In this private class action against Kid Brands, Inc, and its officers, a private shareholder's pleading requirements are examined, and clarified.
Recently in Property Law Category
Earlier this week, the Third Circuit Court of Appeals was faced with an issue of first impression: whether state tort claims, brought by private property owners against an in-state source of pollution, were preempted by the Clean Air Act. The district court found that the claims were preempted.
The Third Circuit disagreed, and reversed and remanded for further proceedings.
Double Eagle gold coins are extremely rare and extremely valuable. The only Double Eagle that is legally-owned by a private collector set the winning bidder back $7.6 million in a 2002 auction.
Last year, a Philadelphia family went to court to argue that the government couldn't keep 10 Double Eagles they found in their father's safe deposit box because it couldn't prove that the coins had been stolen, The New York Times reports. The jury disagreed.
Now, the family wants the Third Circuit Court of Appeals to consider the case after a federal judge recently upheld the jury verdict, according to The Associated Press. That seems like a wise move: The coins are collectively worth almost $80 million.
Here’s some news on the Delaware River channel dispute.
The Third Circuit Court of Appeals has chimed in, upholding prior rulings by federal district courts in Trenton (NJ) and Wilmington (DE). The ruling opens the door to the continuation of the deepening project. The project would deepen the channel from 40 feet to 45 feet, a move that was opposed by some environmental groups, reports the Philadelphia Inquirer.
Sports arenas often encounter a Velveteen Rabbit problem; eventually, the teams that love theses arenas want something newer, bigger, and flashier. The old arenas are abandoned, forgotten, and finally demolished.
The Pittsburgh Civic Arena, fondly known as the Igloo, suffered a similar Velveteen Rabbit fate. Workers began demolishing the Igloo on Monday after the Third Circuit Court of Appeals denied an emergency motion for injunction to delay demolition last Friday.
The Igloo, opened in 1961, was the retractable-roof marvel that served as the Pittsburgh Penguins home for 43 years. In August 2010, the Penguins moved across the street to their new arena, the Consul Energy Center. Last September, the Igloo’s owner, Sports and Exhibition Authority of Pittsburgh and Allegheny County (SEA), voted to demolish the structure.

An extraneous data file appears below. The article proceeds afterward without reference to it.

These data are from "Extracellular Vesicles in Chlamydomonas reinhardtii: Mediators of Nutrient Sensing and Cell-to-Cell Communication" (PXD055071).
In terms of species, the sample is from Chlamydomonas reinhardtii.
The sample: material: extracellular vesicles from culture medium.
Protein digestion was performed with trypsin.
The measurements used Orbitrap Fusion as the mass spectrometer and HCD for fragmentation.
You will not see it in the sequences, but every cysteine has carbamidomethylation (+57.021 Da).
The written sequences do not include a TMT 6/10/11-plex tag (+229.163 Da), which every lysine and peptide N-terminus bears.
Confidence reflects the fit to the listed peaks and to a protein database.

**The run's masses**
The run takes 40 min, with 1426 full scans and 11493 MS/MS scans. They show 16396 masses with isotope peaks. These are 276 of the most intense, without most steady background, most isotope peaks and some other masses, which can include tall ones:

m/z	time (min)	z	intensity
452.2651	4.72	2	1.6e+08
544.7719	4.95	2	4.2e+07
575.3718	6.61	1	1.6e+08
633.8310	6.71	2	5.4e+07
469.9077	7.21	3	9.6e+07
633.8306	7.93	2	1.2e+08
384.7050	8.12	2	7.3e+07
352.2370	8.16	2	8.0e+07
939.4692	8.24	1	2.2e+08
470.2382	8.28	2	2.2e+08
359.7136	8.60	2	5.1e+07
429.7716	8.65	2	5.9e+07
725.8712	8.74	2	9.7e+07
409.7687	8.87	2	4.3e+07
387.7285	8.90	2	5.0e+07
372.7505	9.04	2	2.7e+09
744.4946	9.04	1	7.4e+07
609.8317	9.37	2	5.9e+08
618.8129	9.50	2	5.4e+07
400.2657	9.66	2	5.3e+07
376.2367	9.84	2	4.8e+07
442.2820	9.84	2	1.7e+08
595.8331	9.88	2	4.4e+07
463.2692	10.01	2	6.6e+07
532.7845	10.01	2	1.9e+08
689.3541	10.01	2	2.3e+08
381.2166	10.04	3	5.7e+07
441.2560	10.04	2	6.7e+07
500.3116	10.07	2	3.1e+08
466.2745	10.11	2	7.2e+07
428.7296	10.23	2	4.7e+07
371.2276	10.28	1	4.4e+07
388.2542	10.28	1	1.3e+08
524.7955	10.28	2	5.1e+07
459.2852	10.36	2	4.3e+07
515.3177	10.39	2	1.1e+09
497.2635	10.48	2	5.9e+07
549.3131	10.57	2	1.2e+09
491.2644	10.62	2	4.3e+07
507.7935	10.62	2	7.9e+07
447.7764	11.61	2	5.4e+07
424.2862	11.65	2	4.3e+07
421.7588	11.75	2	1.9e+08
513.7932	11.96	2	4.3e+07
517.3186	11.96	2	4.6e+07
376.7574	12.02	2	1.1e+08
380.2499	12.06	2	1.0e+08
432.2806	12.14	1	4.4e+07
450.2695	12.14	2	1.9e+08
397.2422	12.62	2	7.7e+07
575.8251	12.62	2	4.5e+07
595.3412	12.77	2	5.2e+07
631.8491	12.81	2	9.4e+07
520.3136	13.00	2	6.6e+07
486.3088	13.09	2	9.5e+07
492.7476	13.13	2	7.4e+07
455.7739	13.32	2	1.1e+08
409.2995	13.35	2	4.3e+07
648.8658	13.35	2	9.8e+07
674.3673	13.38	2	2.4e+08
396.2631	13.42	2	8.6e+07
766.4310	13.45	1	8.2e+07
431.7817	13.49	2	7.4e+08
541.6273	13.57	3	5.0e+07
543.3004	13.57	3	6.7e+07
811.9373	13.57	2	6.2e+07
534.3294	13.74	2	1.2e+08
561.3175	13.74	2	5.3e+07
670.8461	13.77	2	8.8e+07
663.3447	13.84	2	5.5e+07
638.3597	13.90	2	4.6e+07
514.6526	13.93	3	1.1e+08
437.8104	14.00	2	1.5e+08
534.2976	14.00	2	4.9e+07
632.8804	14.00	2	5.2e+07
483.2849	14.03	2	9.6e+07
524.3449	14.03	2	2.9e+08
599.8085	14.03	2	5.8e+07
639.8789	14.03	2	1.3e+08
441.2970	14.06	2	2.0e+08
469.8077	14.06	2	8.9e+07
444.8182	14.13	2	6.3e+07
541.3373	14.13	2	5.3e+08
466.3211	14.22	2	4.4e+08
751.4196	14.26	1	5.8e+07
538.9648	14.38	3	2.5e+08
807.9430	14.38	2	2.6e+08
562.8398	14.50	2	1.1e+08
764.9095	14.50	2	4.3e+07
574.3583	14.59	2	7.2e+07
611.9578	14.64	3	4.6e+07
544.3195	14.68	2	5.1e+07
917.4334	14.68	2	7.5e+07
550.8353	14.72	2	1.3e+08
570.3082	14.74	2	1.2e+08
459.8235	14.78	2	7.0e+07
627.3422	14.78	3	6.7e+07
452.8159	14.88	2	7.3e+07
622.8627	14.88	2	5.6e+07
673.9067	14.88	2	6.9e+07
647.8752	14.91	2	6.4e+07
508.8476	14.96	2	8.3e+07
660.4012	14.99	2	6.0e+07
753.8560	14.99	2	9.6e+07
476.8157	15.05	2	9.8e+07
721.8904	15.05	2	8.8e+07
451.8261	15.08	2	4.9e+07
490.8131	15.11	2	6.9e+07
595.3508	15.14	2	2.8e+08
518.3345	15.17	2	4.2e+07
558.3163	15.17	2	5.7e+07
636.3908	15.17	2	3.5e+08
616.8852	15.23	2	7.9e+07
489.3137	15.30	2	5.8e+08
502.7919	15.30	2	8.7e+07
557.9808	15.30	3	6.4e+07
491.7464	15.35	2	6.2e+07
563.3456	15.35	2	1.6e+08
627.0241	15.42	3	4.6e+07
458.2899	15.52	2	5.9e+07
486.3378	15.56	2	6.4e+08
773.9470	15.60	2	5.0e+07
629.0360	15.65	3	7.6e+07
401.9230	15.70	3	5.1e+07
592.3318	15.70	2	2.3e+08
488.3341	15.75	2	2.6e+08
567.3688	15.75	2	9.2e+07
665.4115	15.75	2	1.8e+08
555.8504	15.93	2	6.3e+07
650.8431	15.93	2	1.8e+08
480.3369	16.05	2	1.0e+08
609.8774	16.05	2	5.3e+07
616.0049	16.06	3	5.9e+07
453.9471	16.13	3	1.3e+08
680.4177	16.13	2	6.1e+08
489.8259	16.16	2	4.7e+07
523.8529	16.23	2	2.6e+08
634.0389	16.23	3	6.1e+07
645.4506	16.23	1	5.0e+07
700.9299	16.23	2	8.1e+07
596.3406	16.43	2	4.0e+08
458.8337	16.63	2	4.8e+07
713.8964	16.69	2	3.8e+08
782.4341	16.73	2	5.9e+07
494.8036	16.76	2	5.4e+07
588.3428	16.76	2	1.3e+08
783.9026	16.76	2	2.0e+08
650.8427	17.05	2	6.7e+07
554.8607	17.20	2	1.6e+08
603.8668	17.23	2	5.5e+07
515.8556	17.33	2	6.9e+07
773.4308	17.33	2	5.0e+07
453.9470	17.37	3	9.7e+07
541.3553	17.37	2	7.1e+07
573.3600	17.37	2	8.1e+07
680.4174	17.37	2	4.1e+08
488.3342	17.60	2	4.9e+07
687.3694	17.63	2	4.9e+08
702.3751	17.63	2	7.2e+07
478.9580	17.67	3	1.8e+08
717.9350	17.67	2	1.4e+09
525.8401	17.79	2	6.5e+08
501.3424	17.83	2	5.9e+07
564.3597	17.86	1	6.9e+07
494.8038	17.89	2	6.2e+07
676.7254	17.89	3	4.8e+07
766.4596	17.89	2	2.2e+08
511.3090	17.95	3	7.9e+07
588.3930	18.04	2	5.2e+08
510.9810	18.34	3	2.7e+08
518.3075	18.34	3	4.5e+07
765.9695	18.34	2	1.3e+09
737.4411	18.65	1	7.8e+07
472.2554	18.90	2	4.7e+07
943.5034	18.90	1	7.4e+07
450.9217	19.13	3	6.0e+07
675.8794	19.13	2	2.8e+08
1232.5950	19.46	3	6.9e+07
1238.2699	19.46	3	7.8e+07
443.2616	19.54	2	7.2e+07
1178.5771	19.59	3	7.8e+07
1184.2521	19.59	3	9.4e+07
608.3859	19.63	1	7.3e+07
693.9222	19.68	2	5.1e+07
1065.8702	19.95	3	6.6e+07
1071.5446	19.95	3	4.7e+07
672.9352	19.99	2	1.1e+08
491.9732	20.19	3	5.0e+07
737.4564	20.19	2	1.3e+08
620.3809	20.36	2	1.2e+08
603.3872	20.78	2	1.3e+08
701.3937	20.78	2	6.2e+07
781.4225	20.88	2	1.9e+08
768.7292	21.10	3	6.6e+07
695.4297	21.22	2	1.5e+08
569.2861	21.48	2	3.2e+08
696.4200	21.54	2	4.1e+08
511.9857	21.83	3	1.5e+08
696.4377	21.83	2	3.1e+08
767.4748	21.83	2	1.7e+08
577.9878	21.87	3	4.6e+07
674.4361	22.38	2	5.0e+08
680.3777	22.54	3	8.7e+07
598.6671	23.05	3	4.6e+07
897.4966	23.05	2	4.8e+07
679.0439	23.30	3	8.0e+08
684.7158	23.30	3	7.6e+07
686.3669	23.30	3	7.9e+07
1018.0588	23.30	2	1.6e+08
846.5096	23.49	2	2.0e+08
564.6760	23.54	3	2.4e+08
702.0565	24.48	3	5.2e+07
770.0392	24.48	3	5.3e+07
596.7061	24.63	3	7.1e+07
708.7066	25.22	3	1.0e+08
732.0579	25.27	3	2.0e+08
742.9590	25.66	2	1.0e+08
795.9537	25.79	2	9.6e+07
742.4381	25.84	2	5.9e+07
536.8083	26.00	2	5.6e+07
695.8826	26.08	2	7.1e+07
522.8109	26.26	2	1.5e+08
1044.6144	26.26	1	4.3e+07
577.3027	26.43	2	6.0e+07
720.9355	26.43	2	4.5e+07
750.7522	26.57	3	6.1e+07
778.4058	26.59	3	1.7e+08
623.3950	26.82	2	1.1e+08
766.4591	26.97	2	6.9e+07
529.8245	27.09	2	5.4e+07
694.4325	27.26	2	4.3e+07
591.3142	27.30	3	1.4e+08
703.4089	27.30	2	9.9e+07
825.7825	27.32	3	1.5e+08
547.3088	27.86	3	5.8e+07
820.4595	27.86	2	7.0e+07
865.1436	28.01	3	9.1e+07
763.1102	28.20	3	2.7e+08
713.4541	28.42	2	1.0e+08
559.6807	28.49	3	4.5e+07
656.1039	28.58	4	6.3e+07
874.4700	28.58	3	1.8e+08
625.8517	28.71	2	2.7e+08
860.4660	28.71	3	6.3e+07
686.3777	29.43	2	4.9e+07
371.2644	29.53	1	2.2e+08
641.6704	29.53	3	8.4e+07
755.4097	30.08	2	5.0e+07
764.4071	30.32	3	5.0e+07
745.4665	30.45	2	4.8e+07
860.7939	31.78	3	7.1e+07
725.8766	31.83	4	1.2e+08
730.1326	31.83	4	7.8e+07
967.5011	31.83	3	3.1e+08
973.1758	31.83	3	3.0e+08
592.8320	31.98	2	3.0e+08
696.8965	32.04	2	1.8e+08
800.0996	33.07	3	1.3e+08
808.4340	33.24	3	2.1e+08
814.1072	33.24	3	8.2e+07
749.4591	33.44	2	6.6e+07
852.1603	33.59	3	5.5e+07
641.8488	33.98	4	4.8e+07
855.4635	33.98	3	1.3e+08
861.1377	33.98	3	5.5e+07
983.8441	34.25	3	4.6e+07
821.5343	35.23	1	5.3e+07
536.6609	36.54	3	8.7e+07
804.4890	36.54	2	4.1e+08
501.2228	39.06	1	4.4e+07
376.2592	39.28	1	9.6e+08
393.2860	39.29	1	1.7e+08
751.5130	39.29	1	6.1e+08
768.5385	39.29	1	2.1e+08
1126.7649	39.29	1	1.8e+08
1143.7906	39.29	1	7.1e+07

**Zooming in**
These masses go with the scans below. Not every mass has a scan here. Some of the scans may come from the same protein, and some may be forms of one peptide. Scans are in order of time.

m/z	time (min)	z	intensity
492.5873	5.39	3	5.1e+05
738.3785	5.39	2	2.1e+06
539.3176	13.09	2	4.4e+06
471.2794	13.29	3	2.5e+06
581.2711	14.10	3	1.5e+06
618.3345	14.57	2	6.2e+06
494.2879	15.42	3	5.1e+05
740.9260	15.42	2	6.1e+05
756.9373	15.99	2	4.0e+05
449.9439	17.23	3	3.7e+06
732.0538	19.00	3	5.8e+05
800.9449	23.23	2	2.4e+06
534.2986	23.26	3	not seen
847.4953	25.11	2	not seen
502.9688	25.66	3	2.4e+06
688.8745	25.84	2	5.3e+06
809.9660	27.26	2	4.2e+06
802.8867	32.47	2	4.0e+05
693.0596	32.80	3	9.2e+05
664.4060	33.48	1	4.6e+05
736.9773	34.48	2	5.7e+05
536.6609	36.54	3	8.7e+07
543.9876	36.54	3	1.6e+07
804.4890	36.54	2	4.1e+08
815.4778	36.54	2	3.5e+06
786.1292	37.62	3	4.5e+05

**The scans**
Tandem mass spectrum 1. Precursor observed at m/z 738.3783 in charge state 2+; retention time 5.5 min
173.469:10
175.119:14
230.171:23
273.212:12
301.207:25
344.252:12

In re: Rodriguez, 09-2724, concerned a challenge to the district court's affirmance of a Bankruptcy Court's determination that Countrywide Home Loans, Inc. (Countrywide) did not have a pre-petition claim against the debtors and thus did not violate the automatic stay when it recalculated the debtors' post-petition escrow payments on their mortgage account to include certain pre-petition escrow arrears.
In re: Cmty. Bank of N. Virginia & Guaranty Nat'l Bank of Tallahassee Second Mortgage Loan Litig., 08-3621, concerned a challenge to the district court's decisions certifying the "settlement only" nationwide class action and approving the class settlement, in a nationwide class action lawsuit alleging predatory home equity lending scheme involving two banks and a company that purchased second mortgage loans from them.
Betts v. New Castle Youth Dev. Ctr., 09-3753, concerned a challenge to the district court's grant of summary judgment in favor of the defendants, in plaintiff's 42 U.S.C. section 1983 suit against a state-run juvenile detention center and several of its staff members, claiming various constitutional violations for sustaining a tragic spinal cord injury while attempting to make a tackle during a "pick-up" football at the center.